Unshaken in his first Games, Foroughi became Iran’s oldest medalist and set a record in the process, earning gold in the men’s 10-meter air pistol Saturday at the Tokyo Olympics.
“I’m very happy I did my job on both sides,” Foroughi said through an interpreter. “As a nurse, we battled COVID and it was very hard. As a shooter, I worked a lot the last two years for this moment.”
On the women’s side, Yang Qian won the first gold medal of the Games, setting an Olympic record in 10-meter air rifle with 251.8 points despite a shaky final shot.
Foroughi also set an Olympic record with 244.8 points, finishing 6.9 ahead of Serbia’s Damir Mikec. China’s Pang Wei, the 2008 gold medalist, took bronze.
The 41-year-old Foroughi surpasses Iranian weightlifter Mahmoud Namdjou, who was 38 when he got bronze at the 1956 Melbourne Games.
The journey to the top step of the Olympic podium was an unlikely one.
Born with a defect that made his heart pump too hard, Foroughi was unable to participate in most sports growing up. Even shooting, which requires slowing the heart rate and steadying the nerves, was not an option.
Once he got his heart condition under control, he became hooked on shooting, learning to fire a pistol in the hospital basement. He trained after finishing his night shifts and turned himself into an elite shooter.
Forough contracted COVID-19 early in the pandemic and was unable to train for a month. Shutdowns left him nowhere to shoot once he recovered, so he worked on body and mind training. He eventually was able to train and compete online with other shooters, honing his craft so he would be ready when in-person competitions resumed.
Boy, was he.
Foroughi won two World Cups earlier this year and arrived at Tokyo ranked fourth in the world. He qualified fifth and immediately jumped to the lead in the finals with a series of shots in the 10-ring. He led Mikec by 4.2 points entering the final two shots and celebrated the gold medal by waving his towel before kneeling on it to pray.
Mikec joined in, wrapping up Foroughi in a bear hug and lifting him off the ground.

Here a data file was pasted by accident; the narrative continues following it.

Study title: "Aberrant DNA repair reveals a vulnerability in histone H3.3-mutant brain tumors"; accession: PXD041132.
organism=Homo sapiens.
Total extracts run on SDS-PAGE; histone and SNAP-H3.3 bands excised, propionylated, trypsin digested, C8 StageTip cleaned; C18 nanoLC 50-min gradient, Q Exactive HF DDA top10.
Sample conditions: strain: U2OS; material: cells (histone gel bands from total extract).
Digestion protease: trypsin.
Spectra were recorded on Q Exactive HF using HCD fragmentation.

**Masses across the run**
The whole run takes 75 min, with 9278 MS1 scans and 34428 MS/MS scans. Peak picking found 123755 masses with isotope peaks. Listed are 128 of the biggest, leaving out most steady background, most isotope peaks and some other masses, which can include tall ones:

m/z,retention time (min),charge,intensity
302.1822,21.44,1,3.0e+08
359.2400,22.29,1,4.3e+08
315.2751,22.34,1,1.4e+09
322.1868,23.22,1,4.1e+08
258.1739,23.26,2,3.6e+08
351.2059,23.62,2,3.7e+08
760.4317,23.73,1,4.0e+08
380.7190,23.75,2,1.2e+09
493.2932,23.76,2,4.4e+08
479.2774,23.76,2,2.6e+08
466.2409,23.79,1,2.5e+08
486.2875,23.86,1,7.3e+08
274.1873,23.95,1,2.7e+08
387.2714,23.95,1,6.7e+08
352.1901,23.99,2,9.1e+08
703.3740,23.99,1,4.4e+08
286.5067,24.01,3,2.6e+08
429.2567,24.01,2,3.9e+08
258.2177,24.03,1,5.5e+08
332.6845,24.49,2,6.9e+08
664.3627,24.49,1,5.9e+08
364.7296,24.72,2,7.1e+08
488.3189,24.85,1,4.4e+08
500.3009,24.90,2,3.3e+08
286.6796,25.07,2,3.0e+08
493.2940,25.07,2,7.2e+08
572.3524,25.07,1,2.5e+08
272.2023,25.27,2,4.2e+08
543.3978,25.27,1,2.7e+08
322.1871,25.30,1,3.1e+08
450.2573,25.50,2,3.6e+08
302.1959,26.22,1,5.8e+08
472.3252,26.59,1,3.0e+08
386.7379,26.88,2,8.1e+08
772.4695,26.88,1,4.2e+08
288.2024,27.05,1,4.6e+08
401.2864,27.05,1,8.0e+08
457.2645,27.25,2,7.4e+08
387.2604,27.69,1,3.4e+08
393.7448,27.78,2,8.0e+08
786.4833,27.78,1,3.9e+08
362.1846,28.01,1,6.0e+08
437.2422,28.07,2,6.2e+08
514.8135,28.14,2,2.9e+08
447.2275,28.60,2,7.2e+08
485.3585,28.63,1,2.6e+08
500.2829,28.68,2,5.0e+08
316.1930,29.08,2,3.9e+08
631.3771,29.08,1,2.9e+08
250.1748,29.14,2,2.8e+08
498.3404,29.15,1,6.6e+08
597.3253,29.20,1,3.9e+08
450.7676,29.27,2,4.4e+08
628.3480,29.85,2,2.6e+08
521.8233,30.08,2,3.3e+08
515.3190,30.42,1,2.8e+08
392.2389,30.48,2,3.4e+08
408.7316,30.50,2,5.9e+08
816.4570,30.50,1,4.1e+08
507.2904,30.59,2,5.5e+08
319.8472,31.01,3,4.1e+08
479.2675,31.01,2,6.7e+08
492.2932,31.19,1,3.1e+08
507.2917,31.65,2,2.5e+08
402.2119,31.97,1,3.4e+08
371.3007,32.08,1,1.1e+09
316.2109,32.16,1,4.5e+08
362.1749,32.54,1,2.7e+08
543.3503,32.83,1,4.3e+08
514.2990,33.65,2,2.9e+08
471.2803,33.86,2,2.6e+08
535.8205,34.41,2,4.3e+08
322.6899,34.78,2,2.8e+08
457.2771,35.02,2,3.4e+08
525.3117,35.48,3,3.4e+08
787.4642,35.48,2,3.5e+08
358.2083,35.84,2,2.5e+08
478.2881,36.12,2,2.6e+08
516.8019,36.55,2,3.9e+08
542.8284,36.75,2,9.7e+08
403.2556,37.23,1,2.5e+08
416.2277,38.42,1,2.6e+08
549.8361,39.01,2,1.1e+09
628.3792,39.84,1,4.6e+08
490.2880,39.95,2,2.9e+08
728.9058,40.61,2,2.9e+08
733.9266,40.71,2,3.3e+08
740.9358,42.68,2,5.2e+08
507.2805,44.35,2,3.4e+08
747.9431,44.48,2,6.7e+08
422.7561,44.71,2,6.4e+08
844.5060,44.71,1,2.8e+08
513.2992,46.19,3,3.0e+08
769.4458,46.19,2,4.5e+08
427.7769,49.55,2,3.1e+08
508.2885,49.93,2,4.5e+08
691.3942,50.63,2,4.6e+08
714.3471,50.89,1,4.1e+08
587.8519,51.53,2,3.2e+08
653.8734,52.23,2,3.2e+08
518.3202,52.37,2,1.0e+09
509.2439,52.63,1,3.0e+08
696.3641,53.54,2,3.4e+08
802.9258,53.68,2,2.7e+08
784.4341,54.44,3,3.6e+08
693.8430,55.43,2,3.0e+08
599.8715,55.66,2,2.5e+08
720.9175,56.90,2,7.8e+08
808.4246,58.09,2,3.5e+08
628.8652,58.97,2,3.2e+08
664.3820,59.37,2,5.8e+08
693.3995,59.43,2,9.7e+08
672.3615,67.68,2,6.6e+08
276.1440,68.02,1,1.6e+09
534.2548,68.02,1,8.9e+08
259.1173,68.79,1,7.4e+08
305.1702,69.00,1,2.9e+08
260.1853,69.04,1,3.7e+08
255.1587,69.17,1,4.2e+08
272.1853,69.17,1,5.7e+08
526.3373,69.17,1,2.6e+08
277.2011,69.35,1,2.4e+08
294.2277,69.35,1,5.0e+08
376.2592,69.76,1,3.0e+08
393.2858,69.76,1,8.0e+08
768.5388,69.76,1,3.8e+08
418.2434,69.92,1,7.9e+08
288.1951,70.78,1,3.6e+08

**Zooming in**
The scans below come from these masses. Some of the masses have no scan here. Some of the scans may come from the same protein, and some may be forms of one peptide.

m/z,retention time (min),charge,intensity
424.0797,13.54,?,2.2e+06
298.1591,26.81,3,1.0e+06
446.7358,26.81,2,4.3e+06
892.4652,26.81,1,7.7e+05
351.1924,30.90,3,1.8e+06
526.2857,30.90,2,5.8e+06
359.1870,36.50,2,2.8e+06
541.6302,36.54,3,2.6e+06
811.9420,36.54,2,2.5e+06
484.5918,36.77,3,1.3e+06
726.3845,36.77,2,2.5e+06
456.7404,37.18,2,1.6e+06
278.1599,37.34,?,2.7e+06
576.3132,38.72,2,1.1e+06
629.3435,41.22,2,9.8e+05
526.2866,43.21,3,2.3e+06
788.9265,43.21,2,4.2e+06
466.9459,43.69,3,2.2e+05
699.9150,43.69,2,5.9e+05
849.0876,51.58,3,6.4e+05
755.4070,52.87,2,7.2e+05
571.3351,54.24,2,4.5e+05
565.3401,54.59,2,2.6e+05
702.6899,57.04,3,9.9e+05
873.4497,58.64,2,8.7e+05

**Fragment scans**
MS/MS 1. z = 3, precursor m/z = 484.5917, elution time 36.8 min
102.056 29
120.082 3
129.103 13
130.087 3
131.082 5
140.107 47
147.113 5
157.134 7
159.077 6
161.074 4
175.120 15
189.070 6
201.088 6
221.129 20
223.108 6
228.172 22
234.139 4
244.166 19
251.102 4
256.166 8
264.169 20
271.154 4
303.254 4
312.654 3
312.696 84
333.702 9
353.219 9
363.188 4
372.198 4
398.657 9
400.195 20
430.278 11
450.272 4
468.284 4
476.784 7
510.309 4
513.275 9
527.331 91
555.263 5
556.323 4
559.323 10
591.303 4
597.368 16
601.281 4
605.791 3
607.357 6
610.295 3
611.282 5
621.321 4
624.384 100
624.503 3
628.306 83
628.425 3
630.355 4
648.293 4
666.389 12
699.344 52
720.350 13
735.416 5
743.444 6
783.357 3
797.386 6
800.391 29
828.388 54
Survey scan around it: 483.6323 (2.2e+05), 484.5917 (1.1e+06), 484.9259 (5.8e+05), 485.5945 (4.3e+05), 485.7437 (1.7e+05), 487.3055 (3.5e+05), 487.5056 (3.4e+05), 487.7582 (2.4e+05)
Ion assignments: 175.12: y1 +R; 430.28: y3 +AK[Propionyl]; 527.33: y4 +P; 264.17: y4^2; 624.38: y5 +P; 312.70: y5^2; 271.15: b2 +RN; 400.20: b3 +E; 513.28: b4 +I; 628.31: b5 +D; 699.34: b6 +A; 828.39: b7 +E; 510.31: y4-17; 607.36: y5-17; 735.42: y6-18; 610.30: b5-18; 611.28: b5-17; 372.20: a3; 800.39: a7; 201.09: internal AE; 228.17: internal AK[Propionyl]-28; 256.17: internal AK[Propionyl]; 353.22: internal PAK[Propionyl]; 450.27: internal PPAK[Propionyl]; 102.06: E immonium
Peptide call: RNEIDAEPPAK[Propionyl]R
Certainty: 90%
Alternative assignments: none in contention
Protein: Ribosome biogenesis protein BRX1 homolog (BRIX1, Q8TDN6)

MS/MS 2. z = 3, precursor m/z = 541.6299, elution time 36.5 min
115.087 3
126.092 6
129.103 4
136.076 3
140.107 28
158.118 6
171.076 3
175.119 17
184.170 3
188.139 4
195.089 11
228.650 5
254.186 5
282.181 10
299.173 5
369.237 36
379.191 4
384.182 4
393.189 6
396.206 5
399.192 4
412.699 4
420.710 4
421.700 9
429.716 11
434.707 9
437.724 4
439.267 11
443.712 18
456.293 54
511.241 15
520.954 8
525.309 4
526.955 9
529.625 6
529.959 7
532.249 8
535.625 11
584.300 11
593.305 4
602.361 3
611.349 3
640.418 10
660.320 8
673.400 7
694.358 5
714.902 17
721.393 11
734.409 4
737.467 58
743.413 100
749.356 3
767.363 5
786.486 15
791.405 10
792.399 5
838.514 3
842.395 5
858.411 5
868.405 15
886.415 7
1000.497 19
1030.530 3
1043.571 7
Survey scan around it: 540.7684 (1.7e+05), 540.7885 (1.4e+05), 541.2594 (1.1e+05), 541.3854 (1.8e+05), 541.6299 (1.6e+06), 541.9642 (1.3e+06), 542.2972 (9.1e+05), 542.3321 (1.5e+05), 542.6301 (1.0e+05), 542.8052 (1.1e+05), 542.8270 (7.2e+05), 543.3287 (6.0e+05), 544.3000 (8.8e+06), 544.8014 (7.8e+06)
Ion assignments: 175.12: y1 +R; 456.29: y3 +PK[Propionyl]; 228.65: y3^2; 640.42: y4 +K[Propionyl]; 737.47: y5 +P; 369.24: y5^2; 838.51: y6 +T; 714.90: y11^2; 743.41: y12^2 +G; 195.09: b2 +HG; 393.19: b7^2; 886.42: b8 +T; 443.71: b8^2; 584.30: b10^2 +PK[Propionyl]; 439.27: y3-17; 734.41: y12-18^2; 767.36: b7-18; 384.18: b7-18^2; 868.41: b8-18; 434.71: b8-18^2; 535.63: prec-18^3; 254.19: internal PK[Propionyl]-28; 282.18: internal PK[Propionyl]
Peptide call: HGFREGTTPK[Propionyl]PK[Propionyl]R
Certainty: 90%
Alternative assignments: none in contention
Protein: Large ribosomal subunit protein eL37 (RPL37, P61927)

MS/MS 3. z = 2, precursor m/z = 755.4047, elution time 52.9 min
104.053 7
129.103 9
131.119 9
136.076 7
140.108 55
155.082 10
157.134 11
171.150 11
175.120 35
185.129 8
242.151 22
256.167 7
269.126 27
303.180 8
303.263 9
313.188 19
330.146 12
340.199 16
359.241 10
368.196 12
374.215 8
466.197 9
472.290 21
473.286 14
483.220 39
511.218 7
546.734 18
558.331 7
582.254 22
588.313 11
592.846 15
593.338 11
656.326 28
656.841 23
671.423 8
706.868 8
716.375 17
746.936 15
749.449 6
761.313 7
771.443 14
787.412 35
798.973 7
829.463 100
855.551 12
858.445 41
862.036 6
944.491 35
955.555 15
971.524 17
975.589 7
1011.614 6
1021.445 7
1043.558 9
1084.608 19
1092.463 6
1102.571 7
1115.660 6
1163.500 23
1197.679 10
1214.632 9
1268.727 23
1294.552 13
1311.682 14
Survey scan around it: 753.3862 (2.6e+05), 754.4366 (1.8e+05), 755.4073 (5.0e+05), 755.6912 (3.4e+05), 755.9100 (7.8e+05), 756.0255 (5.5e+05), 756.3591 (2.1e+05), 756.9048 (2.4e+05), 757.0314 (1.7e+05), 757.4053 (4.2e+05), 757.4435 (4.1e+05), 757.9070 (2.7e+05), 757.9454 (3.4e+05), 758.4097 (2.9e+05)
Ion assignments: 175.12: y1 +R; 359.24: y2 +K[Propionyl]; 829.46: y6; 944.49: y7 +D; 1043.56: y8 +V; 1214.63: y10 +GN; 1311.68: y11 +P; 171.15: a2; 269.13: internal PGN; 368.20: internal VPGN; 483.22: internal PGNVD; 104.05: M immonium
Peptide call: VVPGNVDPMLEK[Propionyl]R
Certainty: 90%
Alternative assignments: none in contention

“I’m very happy that I received some success,” Foroughi said.
Mikec wasn’t done celebrating.
After lifting Foroughi, he went over to Serbian compatriots at the edge of the stands and began hugging them after earning silver in his first Olympic appearance.
Not exactly in line with coronavirus safety protocols, but a needed released after going through his own struggles, including a 10-day stint in the hospital with COVID-19.
“You’re not supposed to do that, but the emotions were stronger than anything else,” Mikec said.
Yang had a few emotions of her own after a close call and her worst shot of the finals.
Within 0.2 points of Russian Anastasiia Galashina, Yang missed the center ring on her final shot, a 9.8 that seemingly knocked her off the top step of the podium.
But as she was shooting, Galashina had a miscue of her own, hitting an 8.9 on her final shot as the limited crowd at Asaka Shooting Range let out a gasp.
“It’s unbelievable that I can be here,” Yang said through an interpreter. “I was really nervous. The competition was really tight, but I’m so happy that I could win.”
Nina Christen of Switzerland took bronze.
Yang, who qualified sixth, had been consistent throughout the finals, repeatedly hitting near the center of the 10 circle. She entered the final two shots just behind Galashina and figured the gold was gone with the 9.8.
Disappointed with her final shot, Yang looked up to see Galashina missed on her chance and the two center rings. The Russian’s 8.9 meant IOC President Thomas Bach would present Yang the gold medal on a tray — per pandemic protocols — instead of Galashina.
“I got too nervous, held on too long,” said Galashina, who finished with 251.1 points. “My thoughts were not in the right place. I lost concentration. The explanation is very simple.”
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